Thursday, July 22, 2010

River Deep

Ok, I'm working diligently on my approach to assessment, and I need feedback. So here is an excerpt from a simple plan I am working on for a Spoken Word Workshop. It's for 5th Graders. I'm starting small.

I think we should be doing this kind of assessment  as a matter of course, but we're not because we're often not required to, and because it takes time. That's why they call us "activity specialists" or "group leaders" It's how they justify offering us $20/hour. We have to get serious.

My new advocacy theory is this: IF we Teaching Artists start to really understand and do things in ways that mirror and complement the way the non-arts educators are doing things, THEN maybe we can earn enough to live on as full-time Teaching Artists, rather than perpetually struggling hybrids. If I hear another TA over the age of 40 tell me they don't have health insurance, I'm going to pass out.

Yes, I know we're all doing this for love, but I'm not getting any younger, and the rent's not going down. So, I have taken a pledge to try to do work that is more accountable, even if I'm working in 90 degree heat and there are no grades issued at the end. This is the professional approach and it's the only way we can achieve the kind of professional legitimacy that leads to  interviews with the Lords of Equity, and mortgage payments.

That's what I think. I'm sure you'll tell me if you disagree

Anyway, here goes:


1st Assessment Piece

Requirements: During the course of this 9-session workshop process, the Teaching Artist will formally observe and assess each poet’s performance three times before the culminating project; a Poetry Slam.

Assessment #1: The first assessment will be done early in the workshop process. For our purposes, we’ll use the familiar classic Name, Adjective & Gesture. The criteria for success in this activity will be transparent; students will know what success looks like. However, this assessment may also function as a non-transparent diagnostic; the TA may be observing for skills and understandings not yet discussed or addressed in the workshop. In this case, we might be observing for effective use of volume.*


Teaching Artist invites participants to stand in a circle.

“Here’s the game. We’ll go one by one. Each person will say their name, and then offer an adjective and a gesture that describes a bit about their personality. When you’re done, people watching and listening should know more a bit more about you than they did before. Please don't share anything you don't want us to know, Ok? Ok, I’ll go first and then we’ll talk about it a bit and then we’ll all get to try. Here goes! MUSICAL MARLEY! (TA mimes playing a trumpet)”

TA might ask a few questions here to make sure participants understand the game.

What do you know about me now that you might not have known before I offered my name, adjective and gesture? Did my gesture and adjective work together? If so, how? If not, how would you do it better?

TA might have to define the Vocabulary Words (Adjective, Gesture) for students to be successful.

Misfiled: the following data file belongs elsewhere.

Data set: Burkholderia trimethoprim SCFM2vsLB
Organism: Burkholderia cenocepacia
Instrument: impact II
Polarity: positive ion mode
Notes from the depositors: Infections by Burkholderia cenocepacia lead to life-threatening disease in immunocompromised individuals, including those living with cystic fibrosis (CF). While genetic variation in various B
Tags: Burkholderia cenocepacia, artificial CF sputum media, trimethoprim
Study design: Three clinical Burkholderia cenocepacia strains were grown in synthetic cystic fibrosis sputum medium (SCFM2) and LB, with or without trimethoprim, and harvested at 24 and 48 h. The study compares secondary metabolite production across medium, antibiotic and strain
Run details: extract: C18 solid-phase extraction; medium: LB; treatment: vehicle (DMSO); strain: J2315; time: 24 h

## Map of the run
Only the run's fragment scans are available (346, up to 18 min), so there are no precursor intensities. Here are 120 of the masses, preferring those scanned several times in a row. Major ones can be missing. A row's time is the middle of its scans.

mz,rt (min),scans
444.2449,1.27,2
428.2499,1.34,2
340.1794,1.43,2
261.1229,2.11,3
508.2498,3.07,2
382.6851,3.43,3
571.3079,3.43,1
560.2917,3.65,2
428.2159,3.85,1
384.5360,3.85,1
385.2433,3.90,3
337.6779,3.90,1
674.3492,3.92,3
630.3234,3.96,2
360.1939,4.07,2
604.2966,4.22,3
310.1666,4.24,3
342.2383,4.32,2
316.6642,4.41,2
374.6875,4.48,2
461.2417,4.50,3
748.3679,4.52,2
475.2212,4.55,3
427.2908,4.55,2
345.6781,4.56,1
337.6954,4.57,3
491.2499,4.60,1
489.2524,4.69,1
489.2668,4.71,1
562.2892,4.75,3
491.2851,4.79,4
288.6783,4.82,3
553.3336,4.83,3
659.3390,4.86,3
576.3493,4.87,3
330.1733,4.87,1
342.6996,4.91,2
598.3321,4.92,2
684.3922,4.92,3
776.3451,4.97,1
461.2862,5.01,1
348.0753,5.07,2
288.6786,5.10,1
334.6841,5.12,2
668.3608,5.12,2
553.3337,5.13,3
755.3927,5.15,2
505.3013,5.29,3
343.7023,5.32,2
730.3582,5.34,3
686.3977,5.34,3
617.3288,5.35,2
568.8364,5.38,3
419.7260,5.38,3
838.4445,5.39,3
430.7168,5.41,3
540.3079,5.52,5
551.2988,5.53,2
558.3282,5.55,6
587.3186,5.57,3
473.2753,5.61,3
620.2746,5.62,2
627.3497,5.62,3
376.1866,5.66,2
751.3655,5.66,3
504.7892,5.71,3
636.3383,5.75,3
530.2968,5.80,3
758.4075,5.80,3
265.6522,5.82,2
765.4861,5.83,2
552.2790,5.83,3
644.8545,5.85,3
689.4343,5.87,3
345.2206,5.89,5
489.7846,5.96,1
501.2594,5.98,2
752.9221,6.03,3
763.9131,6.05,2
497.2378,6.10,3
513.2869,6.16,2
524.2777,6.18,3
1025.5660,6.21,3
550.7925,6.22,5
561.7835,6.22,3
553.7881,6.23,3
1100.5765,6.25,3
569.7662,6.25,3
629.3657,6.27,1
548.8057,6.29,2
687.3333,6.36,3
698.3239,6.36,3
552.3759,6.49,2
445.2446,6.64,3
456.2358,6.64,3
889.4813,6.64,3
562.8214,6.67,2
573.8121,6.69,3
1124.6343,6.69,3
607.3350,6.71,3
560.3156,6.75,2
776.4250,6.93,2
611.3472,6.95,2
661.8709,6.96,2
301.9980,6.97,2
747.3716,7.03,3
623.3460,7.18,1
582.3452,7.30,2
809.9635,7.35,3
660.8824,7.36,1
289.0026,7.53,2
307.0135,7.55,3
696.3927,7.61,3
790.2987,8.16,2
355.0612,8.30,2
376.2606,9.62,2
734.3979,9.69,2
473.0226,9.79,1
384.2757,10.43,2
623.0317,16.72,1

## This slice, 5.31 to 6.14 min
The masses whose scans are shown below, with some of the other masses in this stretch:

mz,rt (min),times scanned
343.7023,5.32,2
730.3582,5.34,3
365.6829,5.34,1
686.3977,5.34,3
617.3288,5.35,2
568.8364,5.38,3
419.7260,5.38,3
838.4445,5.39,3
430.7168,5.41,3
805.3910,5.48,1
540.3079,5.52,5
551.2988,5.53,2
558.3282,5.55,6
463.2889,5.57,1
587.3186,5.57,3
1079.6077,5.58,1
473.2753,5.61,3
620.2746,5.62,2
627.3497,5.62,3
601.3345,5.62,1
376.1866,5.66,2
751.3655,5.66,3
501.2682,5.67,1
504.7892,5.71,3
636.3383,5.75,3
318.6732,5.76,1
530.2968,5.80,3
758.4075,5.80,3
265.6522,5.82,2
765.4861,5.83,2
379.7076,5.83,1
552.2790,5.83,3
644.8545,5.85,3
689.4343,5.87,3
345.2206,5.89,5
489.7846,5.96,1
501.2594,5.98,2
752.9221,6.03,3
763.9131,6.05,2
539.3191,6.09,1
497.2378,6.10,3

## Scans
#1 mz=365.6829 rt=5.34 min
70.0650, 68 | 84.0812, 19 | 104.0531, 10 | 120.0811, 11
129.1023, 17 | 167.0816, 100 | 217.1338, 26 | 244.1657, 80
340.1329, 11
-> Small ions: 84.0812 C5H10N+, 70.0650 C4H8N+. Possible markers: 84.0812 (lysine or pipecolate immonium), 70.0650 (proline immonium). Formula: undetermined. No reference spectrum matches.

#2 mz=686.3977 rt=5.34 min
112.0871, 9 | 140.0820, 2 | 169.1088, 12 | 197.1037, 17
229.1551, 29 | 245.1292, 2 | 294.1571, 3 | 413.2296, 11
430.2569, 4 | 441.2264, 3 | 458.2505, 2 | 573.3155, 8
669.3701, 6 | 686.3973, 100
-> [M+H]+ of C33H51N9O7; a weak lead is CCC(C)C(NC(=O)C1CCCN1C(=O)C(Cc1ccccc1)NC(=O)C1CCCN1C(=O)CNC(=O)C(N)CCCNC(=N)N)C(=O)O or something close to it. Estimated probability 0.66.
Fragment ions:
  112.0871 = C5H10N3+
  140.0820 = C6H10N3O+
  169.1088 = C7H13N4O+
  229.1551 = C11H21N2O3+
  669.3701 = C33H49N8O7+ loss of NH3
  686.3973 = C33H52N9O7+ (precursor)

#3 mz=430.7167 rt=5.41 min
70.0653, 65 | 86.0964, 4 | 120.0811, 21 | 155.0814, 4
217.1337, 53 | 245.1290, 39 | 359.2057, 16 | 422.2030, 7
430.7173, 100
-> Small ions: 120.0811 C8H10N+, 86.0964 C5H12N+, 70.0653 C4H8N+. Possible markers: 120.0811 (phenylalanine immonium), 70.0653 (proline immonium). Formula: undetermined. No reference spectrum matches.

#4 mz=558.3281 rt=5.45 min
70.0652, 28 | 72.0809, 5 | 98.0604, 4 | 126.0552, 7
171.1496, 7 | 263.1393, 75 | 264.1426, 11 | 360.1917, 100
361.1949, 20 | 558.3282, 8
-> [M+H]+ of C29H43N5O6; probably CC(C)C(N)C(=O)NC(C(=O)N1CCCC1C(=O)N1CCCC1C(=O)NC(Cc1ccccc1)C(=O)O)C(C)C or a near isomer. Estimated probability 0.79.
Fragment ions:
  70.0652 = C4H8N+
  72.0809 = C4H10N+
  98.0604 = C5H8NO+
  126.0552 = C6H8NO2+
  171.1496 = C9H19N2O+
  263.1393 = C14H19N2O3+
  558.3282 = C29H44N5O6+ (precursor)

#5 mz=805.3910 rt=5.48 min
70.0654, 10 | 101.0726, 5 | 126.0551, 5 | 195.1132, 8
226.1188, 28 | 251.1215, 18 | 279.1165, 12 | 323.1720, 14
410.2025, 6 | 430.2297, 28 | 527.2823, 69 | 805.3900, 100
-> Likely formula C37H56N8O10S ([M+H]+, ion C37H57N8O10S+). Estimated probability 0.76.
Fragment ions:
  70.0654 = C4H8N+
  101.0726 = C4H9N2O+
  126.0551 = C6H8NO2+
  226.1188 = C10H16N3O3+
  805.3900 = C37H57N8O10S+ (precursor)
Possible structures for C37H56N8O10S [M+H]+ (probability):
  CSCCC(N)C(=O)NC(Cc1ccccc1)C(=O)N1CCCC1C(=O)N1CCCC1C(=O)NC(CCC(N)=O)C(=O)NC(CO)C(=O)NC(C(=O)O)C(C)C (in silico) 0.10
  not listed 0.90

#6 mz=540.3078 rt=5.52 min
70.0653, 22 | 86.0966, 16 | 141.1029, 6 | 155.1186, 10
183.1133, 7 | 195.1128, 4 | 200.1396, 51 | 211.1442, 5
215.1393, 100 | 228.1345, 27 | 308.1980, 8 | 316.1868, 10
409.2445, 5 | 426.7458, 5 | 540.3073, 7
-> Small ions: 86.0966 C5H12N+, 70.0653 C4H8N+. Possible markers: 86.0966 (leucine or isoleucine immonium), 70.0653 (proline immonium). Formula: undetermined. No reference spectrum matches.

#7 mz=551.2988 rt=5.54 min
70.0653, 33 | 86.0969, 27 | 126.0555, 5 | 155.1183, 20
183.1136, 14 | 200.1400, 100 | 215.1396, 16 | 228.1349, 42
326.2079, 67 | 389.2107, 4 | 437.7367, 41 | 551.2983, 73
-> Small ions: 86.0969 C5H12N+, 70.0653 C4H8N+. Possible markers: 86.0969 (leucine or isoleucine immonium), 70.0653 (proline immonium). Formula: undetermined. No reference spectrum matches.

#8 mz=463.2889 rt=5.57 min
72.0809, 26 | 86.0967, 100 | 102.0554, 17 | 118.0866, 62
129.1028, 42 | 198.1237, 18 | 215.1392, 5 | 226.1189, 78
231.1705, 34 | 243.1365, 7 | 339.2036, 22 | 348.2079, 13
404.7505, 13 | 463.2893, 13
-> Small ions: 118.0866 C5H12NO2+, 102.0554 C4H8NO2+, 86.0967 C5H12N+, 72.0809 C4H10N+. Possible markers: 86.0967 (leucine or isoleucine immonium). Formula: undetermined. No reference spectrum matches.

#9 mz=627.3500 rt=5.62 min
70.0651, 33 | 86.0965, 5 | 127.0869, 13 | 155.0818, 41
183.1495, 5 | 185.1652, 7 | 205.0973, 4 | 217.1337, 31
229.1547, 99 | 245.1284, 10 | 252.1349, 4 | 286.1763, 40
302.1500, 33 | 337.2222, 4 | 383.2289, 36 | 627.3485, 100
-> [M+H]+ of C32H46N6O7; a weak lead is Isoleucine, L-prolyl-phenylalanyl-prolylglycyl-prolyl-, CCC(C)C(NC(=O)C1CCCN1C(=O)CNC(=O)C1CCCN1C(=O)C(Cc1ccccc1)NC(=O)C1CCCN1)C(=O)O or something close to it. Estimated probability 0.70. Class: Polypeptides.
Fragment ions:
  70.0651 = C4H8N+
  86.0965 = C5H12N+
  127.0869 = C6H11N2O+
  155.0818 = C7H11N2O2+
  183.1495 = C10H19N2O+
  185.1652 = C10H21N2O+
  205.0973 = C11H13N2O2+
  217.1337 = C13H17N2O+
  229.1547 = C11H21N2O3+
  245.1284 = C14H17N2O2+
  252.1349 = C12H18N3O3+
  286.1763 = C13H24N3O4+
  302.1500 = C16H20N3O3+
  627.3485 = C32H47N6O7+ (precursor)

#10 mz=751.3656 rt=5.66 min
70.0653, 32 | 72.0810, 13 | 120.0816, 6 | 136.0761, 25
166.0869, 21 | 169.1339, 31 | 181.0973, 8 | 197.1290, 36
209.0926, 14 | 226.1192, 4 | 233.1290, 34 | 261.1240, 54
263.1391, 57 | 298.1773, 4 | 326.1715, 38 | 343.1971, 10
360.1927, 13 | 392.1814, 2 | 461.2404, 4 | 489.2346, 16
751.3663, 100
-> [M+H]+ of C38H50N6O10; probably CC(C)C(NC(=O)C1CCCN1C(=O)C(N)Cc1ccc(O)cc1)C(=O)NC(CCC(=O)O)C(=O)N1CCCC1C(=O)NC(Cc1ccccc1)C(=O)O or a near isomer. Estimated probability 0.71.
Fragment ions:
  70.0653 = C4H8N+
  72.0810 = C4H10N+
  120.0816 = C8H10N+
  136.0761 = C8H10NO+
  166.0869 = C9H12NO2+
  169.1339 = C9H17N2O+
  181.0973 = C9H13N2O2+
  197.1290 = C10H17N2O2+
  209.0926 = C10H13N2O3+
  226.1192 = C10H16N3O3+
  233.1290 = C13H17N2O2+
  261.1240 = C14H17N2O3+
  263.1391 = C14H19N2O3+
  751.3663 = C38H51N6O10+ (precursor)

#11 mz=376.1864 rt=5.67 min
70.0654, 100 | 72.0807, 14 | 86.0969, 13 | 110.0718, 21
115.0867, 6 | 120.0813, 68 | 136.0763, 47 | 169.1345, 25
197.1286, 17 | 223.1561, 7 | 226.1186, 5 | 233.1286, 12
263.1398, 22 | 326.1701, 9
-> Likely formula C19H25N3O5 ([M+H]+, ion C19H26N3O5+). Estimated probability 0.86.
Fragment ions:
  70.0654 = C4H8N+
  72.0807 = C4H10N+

TA might invite students to arrange themselves in a circle facing out, while they choose their gesture. This can make the activity less “high focus” and give individuals who need it a safer work space.

“Face out. Take about 30 seconds to decide on an adjective. When you’ve decided, put your hand on your head, so I know. (Pause) Great. Everyone should have their adjective. Now, take a few moments to decide on a gesture that matches your adjective. Your gesture should be something you can repeat over and over again. Take 30 seconds to decide. When you’ve decided, put your hand on your head, so I know.  (Pause) Terrific. Everyone should have their gesture. Now, rehearse or practice performing your name and gesture together. Do them at the same time. Do this three times in a row. Rehearsal. Starting now!

The next step would be to do the performance. The TA has a checklist and they should use it here.


1. The poet must offer an adjective that describes a bit of their personality. Example: Musical Marley!

·      Does the poet offer an appropriate adjective? YES NO

·      Is the poet able to justify their choice? Why did you choose that adjective? How and why do you feel it describes you?

2. The poet must offer a gesture that describes a bit of their personality and matches the adjective they’ve chosen.  Example: Poet mimes playing a trumpet while saying Musical Marley!

Does the poet offer an appropriate gesture? YES NO

Is the poet able to justify their choice? Why did you choose that gesture? How and why does it match the meaning of the adjective you’ve chosen?

To end the activity, TA might ask something like "What did we learn about each other?"

* Informal Assessments, Observations, and Diagnostics: Practically, and ethically, the student must know and understand the criteria that they need to meet in order to be successful in the activity. Even so, the TA can withhold some information until it is useful or necessary. The TA should use any available opportunity to diagnose for things that will need to be addressed later on. For example, during this first assessment piece, the TA might be observing to diagnose how students are using their voices. Are they using volume effectively? Can they be heard? Are they pushing too hard, or putting their vocal cords in danger? If there are notable gaps, the TA is wise to go back to the original plan to make sure that the class or the individual gets to work on the necessary skill or understanding in a later session. In this case, the TA knows that using the voice effectively is definitely going to be one of the criteria for success during the culminating project—a Poetry Slam!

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